Sitting Pretty: The View From My Ordinary Resilient Disabled Body (2020), by Rebekah Taussig, was a recent book group selection, and I’m so glad!
Taussig writes brilliantly and with humor about growing up disabled and being a disabled adult. She became paralyzed at age 3, and writes here about her relationships, both with friends and family, dating, and how her disability has affected all of those relationships, and her journey to become a self-supporting adult. Through her stories, she thoroughly discusses ableism–or the belief that people with typical abilities are superior, resulting in discrimination against people with disabilities. She talks about microagressions she’s experienced, and how inaccessible most of the world is to people in wheelchairs.
And she didn’t leave anyone out — she wrote about all forms of marginalization, and even included size discrimination! It was so refreshing to read about anti-fat bias in a book that wasn’t specifically for or about fat people.
Anti-fat bias and ableism do have many things in common (lack of accessibility, lack of representation in media, medicalization, perceived lack of desirability) but they are different, and can work together in especially insidious ways. (See any meme re: a fat person using a scooter in a big box store.)
It’s so much easier to see the one disabled person and say She needs a cure so she can fit into our world! It’s much less common, much harder to recognize, We need to change our world to fit more people. . .. When I trace the most painful threads in my story, when I gather the most defining memories of my life, these legs of mine are not The Most Debilitating Problem. . . . It’s stigma, isolation, erasure, misunderstanding, skepticism, and ubiquitous inaccessibility. . . That . . is the social model understanding of what it’s like to live in an ableist world when you’re disabled. . . .Despite all that, my paralyzed legs are the only thing outsiders seem to see.Sitting Pretty, p. 56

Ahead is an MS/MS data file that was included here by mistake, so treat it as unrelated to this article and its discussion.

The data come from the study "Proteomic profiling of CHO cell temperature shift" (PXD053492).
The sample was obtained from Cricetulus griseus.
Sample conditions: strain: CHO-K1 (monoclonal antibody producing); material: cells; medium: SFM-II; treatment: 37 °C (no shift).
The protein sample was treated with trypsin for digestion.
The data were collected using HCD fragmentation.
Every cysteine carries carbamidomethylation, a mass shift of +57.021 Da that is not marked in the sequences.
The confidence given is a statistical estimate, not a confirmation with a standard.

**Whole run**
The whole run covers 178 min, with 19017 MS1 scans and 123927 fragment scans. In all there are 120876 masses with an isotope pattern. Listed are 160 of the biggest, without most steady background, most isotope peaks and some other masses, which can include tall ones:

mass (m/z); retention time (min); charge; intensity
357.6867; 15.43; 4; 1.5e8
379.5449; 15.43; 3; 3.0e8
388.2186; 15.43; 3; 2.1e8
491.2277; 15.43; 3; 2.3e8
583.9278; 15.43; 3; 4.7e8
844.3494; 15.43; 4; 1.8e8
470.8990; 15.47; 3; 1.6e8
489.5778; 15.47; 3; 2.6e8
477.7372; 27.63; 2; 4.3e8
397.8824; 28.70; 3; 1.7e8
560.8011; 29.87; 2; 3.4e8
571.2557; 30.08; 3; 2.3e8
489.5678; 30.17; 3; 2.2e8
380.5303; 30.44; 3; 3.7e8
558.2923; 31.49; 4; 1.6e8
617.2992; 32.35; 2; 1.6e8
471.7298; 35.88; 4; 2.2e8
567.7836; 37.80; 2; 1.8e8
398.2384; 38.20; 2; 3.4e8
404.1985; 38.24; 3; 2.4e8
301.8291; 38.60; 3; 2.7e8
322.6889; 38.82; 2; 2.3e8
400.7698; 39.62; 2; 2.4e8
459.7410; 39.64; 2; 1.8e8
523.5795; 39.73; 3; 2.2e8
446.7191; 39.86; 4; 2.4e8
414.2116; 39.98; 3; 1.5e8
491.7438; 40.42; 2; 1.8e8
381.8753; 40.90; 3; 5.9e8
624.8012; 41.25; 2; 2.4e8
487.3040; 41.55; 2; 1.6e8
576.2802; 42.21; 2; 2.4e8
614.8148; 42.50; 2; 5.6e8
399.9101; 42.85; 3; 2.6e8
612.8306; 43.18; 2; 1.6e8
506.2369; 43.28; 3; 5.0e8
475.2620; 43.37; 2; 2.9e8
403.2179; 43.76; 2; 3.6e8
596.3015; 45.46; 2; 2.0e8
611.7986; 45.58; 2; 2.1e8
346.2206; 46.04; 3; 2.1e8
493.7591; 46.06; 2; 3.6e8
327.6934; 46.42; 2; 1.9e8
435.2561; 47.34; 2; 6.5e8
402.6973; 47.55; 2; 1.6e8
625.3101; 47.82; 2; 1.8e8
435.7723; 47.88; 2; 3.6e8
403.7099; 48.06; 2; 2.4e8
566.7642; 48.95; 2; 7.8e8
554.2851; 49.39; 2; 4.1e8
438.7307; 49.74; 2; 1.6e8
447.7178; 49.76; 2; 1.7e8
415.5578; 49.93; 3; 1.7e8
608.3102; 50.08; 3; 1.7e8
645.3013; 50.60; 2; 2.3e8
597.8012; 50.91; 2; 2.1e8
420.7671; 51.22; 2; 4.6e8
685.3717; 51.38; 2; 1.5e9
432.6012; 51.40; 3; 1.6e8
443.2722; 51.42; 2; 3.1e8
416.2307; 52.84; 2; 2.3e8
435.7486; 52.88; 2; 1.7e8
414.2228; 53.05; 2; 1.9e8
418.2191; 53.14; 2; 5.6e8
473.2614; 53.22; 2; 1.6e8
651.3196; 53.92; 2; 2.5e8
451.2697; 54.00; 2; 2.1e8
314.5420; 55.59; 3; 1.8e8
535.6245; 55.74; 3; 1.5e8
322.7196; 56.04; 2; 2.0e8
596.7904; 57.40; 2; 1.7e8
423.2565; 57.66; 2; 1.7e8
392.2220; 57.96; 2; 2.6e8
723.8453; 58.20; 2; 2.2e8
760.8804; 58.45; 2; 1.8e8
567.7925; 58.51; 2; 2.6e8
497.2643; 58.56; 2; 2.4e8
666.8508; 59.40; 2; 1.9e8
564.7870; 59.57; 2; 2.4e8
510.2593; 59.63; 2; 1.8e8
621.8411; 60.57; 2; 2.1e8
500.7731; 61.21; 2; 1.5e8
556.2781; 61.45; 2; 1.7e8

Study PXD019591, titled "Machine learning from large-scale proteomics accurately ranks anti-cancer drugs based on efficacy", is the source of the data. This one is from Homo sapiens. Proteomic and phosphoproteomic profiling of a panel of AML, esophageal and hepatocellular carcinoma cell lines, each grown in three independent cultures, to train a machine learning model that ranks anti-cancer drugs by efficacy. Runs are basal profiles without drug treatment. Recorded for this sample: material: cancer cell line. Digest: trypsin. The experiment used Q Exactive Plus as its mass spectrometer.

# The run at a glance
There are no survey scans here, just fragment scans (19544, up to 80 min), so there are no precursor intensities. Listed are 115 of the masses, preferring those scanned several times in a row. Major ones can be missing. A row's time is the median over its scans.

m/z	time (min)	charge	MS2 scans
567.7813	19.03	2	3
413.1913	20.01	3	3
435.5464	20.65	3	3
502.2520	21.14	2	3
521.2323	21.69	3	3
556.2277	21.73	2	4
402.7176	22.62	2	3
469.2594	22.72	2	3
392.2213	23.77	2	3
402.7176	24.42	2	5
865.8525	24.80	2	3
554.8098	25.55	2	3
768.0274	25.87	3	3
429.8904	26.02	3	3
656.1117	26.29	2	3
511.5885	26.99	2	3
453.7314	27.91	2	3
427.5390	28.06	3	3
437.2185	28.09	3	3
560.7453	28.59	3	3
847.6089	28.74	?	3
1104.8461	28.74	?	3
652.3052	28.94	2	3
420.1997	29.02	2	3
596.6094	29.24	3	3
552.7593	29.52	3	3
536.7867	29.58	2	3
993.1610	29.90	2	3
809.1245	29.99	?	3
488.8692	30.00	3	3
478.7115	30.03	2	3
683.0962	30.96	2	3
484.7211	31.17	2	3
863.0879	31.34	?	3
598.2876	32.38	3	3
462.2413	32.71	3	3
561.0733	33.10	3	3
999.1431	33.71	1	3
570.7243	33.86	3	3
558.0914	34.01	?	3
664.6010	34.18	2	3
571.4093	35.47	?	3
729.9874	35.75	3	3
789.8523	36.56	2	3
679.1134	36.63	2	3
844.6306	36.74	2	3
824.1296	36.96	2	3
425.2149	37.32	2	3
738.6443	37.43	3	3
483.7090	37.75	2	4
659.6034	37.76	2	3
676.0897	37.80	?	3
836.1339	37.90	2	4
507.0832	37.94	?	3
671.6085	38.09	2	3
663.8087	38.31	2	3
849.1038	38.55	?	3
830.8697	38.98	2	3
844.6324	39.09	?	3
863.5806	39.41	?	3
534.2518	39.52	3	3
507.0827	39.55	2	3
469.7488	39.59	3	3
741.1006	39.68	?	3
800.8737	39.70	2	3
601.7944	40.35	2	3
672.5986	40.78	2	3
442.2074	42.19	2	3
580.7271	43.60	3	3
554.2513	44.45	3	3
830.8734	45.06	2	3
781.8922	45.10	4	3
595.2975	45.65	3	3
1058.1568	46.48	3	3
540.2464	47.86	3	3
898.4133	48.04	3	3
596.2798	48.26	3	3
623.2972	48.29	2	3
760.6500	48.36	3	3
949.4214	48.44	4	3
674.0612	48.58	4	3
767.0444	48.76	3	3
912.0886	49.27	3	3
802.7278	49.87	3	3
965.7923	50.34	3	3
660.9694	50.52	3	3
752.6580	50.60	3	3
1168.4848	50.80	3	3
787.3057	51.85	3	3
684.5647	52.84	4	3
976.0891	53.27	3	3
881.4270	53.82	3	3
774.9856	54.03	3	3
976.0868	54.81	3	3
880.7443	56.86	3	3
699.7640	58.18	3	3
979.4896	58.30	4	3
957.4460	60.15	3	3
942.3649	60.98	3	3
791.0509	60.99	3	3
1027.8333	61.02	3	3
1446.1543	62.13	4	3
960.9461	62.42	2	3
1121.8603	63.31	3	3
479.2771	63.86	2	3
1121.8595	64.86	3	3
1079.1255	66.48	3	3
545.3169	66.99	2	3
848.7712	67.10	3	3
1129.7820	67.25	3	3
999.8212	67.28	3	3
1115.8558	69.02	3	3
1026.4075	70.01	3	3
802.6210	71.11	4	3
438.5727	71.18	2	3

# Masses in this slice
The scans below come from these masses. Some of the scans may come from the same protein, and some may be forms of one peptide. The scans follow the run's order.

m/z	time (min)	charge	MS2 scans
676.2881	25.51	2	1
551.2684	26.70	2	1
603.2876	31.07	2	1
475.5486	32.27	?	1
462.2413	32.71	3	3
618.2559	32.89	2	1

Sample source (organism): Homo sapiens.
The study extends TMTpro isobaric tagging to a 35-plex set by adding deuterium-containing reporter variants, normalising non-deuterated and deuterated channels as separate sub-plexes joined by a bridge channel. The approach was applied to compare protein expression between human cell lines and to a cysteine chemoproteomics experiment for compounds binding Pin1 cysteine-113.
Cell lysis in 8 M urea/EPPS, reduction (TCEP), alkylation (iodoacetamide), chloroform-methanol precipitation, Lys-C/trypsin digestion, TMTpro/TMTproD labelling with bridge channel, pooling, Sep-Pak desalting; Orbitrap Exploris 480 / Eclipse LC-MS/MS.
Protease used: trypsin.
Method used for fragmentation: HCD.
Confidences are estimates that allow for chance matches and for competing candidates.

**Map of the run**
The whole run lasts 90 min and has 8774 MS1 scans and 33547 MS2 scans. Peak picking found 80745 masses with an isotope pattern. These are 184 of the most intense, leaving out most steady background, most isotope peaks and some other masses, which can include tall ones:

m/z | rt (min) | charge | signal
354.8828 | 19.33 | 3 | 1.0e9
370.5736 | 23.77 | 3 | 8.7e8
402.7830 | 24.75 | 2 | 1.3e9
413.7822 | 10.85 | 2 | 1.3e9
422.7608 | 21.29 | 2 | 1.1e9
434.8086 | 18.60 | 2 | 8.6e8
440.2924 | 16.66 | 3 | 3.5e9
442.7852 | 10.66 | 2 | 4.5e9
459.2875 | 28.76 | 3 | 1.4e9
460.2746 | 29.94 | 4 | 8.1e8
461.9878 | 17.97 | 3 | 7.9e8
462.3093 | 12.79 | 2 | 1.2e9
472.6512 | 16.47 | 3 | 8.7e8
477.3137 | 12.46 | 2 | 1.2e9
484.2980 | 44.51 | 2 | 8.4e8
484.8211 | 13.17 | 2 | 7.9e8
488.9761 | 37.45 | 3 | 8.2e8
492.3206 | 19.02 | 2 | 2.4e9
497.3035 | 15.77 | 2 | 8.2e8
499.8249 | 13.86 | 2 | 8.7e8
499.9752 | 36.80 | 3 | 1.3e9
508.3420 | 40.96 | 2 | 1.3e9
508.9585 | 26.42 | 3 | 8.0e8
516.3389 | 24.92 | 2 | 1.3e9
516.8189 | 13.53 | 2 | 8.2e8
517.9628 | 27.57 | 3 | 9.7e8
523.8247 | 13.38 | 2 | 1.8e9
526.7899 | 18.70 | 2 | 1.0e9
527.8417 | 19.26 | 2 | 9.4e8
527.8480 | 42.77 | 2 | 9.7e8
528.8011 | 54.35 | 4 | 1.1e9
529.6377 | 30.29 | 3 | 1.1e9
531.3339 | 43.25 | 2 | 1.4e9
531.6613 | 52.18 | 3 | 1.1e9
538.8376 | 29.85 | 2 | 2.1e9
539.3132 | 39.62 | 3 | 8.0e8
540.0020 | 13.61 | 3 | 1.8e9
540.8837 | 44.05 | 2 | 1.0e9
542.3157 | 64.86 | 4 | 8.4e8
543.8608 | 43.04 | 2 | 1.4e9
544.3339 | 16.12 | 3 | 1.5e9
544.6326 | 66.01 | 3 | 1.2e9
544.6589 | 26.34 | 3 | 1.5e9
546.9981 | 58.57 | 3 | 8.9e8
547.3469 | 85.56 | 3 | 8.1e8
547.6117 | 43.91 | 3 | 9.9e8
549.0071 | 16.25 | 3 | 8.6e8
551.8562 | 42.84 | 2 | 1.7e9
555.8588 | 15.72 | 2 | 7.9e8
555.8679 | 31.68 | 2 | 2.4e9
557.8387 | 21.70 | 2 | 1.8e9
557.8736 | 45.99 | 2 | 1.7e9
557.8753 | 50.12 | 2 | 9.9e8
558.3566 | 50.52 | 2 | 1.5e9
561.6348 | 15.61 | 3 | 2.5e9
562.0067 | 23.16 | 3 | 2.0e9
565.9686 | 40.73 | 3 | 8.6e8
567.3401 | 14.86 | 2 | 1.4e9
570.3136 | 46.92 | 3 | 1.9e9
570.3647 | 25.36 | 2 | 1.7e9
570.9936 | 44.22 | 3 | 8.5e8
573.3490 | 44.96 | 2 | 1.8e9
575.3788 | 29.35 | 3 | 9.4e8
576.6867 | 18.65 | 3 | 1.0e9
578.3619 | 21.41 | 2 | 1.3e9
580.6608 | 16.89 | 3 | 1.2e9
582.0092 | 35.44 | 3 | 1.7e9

Similarly, anti-fat bias (stigma, isolation, erasure, et al) is the most painful part of being a fat person, but a fat body is all the rest of the world sees.
When talking about representation and how important it is, she discusses the film Late Night, with Mindy Kaling, which is usually identified as a model of inclusivity because Kaling, as a lead, is a woman of color. However, Taussig criticizes its portrayal of a disabled character and pushes for better stories about people with disabilities. Just because a work is inclusive in one way does not mean it’s inclusive of everyone who should be included.
I highly, highly recommend reading Sitting Pretty. There’s also a surprise on Taussig’s Instagram sitting_pretty, where she writes mini-essays to go along with her photos. She’s experiencing something new–parenting while disabled. I plan to follow along with her journey.